Software Copyright Guidelines
The Law on Software Copyright
When you buy software, you do not own the software, only the right to use it. If you purchase one copy, it is only legal for you to install and use one copy on one machine. Multiple installations from the same disk(s) are illegal unless you have purchased a multiple-user license.
Illegal use of software puts the university at risk for fines, lawsuits, loss of access to educational software pricing, and represents unethical conduct that harms the entire academic community.
"Fair Use" Laws Do Not Apply to Software
Universities are subject to the same software copyright laws as corporations and individuals. Just as it is wrong to buy one textbook and copy the entire text for many students or faculty, it is wrong for a school to duplicate software without authority from the publisher. This means that:
- Departments may not use one set of disks to install software on several computers unless a multiple-user license is purchased. This includes placing software or installers on a networked server for many users to share.
- Faculty and staff may not install University-owned software on their home computers unless an individual copy is purchased by the University for that purpose. (In other words, they may not use the same disks to install software on their office and home computers.) This includes desktop and laptop computers obtained through the faculty/staff purchase program.
- Students and faculty cannot "borrow" or "rent" software for any purpose, including educational use. A licensed copy must be purchased for each individual. Nearly every software manufacturer offers heavily discounted pricing on software for educators and students, in order to discourage software piracy in schools. Multiple licenses and "lab packs" are also heavily discounted for use by an entire class.
What Software Is Copyrighted?
All software is copyrighted, even personal works by individuals, and no software may be duplicated or distributed without the permission of the author. Obviously, this includes major applications like Microsoft Word and Powerpoint, but it also includes utilities like Norton Anti-Virus, fonts, clip art, and the operating system of your computer. You cannot install, upgrade, copy or distribute these items without owning a proper license to do so.
Work produced by students and faculty is equally protected by copyright law, and may not be copied or distributed without the permission of the author.
Shareware is user-supported software that is distributed by the author, but it is not free. Authors generally request that you evaluate the software for a short time, then either pay for the software or delete it. By honoring the author's license agreement, you support the development of invaluable tools and the availability of low-cost software. Freeware is software that has been committed to the public domain by the author, and can be copied and distributed without charge.
Software Copyright at Webster University
To determine if Webster University owns licenses of a particular software program that can be installed on your office computer, call the IT Service Desk.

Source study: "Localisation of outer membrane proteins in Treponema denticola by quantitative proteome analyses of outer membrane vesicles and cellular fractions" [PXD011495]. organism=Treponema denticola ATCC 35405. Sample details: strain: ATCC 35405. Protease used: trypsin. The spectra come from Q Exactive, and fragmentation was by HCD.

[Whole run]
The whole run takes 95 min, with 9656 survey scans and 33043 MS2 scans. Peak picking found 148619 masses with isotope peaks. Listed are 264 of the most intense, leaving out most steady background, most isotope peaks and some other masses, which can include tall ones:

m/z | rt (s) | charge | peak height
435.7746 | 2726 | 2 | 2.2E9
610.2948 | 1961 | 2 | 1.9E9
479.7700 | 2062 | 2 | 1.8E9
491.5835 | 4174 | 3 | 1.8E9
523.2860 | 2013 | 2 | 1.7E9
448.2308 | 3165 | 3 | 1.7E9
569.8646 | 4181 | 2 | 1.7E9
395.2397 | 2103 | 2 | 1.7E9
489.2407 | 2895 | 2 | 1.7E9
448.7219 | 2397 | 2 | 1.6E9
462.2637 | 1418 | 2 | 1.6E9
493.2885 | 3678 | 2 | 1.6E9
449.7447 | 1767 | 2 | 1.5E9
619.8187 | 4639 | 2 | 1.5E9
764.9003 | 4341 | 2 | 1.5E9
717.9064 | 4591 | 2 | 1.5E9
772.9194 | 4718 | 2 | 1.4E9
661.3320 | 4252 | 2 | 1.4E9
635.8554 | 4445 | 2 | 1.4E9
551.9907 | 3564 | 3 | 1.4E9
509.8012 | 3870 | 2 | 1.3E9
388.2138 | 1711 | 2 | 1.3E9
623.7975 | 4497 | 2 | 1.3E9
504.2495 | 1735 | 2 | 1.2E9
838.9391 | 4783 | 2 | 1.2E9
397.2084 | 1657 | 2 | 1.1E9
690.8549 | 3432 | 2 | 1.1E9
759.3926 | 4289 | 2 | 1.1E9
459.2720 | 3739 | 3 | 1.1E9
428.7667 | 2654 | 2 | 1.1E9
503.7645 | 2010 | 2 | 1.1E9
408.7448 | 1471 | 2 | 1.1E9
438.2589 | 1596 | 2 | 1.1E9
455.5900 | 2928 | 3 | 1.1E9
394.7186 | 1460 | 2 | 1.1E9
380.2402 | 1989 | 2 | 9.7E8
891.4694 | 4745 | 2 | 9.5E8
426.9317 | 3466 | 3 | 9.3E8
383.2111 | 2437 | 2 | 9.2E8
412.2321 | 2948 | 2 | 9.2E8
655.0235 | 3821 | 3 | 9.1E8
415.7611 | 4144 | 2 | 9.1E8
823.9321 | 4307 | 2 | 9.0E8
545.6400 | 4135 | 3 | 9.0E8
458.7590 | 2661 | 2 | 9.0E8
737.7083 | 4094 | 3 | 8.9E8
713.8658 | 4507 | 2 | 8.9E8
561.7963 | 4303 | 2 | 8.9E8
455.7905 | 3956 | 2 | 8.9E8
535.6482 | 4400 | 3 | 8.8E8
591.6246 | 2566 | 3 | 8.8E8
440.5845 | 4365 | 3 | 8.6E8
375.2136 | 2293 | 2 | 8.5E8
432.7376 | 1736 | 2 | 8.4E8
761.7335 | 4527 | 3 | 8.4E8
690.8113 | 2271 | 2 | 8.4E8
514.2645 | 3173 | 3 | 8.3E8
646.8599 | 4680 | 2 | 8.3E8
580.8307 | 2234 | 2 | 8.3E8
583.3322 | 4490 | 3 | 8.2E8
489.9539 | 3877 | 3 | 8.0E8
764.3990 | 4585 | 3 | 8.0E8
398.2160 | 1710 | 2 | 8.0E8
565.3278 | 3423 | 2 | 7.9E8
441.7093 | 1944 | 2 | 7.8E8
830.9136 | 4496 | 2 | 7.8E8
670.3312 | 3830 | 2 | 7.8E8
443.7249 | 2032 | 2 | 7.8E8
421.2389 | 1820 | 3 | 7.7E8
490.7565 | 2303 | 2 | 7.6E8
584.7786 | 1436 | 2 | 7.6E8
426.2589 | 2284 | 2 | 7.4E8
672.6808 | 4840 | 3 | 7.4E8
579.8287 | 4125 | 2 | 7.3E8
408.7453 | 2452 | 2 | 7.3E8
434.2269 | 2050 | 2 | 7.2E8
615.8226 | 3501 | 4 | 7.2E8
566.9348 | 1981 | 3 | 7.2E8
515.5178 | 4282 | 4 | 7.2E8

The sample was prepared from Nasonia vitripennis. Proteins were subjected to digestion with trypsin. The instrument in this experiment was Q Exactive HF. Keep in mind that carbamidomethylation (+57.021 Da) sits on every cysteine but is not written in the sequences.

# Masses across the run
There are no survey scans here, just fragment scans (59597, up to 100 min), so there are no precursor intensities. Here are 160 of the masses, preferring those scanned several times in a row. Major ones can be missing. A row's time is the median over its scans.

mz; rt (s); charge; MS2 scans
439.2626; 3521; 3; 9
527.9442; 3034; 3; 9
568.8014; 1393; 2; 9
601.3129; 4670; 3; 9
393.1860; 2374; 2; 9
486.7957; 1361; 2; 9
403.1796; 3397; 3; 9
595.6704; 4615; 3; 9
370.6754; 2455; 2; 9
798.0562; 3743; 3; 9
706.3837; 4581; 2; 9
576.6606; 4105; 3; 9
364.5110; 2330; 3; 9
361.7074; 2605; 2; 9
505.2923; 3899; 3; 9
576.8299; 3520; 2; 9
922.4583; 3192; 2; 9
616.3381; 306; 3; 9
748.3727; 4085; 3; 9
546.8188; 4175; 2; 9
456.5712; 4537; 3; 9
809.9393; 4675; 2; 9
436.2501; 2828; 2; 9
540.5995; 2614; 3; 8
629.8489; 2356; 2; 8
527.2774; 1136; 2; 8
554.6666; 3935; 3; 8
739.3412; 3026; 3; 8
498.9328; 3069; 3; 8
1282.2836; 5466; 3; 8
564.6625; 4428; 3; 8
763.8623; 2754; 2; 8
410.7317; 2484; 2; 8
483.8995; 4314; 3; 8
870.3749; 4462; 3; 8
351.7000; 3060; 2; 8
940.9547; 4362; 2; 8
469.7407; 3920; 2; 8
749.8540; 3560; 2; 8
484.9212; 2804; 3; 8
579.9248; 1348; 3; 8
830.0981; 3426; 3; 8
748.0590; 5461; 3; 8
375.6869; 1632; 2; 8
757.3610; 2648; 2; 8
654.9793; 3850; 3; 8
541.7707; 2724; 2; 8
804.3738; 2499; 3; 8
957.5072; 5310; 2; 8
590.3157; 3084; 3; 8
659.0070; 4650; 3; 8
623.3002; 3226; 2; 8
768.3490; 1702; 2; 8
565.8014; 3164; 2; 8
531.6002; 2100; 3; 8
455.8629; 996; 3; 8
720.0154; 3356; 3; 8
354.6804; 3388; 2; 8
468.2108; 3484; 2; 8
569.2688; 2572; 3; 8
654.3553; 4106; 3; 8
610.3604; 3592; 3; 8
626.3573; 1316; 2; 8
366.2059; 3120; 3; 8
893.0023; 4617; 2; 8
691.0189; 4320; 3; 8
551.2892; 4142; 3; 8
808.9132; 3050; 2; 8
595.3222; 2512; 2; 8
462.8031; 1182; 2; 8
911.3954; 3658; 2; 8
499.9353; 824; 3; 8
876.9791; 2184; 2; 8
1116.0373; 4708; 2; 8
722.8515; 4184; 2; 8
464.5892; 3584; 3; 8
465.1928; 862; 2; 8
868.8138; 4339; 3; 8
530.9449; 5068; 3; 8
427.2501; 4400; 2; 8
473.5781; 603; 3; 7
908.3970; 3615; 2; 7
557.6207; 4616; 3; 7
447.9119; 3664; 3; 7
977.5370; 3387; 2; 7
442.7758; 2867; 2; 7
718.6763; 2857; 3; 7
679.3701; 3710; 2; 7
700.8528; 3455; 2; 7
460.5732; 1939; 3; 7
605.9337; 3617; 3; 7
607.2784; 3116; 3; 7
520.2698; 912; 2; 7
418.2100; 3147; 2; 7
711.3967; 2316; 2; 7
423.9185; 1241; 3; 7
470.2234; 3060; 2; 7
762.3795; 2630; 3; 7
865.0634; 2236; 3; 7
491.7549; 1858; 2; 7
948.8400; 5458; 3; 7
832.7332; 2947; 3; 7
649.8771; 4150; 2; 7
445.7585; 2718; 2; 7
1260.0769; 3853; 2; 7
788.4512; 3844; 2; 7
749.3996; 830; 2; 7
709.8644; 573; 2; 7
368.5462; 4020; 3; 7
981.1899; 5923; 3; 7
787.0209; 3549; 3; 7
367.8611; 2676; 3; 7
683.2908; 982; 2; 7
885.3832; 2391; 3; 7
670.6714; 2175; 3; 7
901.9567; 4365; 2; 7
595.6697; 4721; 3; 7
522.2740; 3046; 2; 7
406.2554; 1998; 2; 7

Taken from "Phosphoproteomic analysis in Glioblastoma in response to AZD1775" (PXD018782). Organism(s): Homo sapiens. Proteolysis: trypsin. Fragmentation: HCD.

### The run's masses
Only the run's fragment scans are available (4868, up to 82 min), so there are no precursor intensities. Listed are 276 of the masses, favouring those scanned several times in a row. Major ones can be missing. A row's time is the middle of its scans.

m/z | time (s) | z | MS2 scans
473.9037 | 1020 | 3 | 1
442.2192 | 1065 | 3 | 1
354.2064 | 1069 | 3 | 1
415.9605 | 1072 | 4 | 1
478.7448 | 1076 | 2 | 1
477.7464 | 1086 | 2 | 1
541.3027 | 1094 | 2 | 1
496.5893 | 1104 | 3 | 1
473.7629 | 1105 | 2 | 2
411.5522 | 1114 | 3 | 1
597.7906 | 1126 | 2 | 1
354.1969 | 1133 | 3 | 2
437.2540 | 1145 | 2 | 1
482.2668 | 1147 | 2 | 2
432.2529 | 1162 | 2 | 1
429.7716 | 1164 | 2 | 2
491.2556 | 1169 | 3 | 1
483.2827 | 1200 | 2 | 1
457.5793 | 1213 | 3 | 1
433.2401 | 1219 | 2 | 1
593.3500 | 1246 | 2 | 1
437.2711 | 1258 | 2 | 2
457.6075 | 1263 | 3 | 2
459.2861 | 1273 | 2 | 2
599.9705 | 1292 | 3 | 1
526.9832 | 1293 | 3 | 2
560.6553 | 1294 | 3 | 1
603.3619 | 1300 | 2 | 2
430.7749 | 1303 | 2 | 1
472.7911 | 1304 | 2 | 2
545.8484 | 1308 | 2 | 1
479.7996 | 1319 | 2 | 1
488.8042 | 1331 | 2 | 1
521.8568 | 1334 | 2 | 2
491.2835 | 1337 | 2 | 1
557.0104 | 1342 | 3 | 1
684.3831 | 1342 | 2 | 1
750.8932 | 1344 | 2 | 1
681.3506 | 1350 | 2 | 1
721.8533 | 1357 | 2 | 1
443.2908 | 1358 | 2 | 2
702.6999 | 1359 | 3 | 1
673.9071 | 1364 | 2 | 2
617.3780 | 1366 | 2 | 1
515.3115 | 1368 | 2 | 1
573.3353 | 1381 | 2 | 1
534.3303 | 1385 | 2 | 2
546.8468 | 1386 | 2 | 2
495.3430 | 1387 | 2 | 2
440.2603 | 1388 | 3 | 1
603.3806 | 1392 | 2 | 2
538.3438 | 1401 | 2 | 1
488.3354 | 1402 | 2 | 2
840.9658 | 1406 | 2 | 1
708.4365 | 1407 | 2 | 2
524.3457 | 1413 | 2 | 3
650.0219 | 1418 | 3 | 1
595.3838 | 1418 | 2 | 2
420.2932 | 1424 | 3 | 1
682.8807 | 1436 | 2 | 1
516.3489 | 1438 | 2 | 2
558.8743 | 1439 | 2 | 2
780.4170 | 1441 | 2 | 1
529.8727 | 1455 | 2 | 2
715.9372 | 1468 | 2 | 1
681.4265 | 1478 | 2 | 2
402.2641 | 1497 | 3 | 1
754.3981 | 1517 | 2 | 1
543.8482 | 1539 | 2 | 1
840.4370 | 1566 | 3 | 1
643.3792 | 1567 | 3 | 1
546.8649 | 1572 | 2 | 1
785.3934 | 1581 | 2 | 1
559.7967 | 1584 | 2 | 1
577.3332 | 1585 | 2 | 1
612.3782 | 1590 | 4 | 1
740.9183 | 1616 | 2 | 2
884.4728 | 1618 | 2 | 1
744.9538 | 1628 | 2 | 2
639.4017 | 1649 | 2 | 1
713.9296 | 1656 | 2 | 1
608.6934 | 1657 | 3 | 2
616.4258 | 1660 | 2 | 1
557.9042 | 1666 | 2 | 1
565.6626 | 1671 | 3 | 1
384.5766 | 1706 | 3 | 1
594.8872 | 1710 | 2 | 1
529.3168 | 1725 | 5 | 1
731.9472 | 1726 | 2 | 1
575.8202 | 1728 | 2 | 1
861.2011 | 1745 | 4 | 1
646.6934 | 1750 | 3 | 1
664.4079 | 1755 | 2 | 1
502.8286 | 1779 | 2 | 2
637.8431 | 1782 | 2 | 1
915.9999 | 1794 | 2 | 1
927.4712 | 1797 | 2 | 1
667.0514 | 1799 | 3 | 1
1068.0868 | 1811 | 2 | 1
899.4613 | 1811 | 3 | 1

The Consequences of Software Piracy
Unauthorized duplication or distribution of software is a federal crime. It can carry a penalty of fines up to $250,000 or jail terms up to five years. Universities and corporations that have been caught pirating software have had to pay hundreds of thousands of dollars in fines in addition to the cost of legalizing all their software and holding anti-piracy training for their employees. Universities may also lose their right to buy software at educational discounts, thereby curtailing the software resources they can offer students and faculty.
Webster University has been audited once by Quark, the maker of QuarkXPress, a popular desktop publishing package. Microsoft Corporation also audits its licensees at random. If licensees cannot immediately produce original installation disks for all copies of the software in use, they must face severe penalties and fines to avoid a lawsuit.
When you purchase and register your software with the publisher, you receive user guides and tutorials, quick reference cards, and the opportunity to purchase discounted upgrades. Also, the copyright law promotes broad public availability of new, creative, and innovative products. Without this protection, software publishers could not afford to develop the valuable programs that have become so important in education, business, and our daily lives.
You also protect the University from legal liability for copyright violations, and preserve our access to educational discounts on software that allow us to provide the most software resources to students and faculty.
Most importantly, software piracy harms the entire academic community. Respect for intellectual labor and creativity is vital to academic discourse and enterprise. Just as the University does not tolerate plagiarism, it does not condone the unauthorized copying of software.
Source: Software Publishers Association, www.siia.net/piracy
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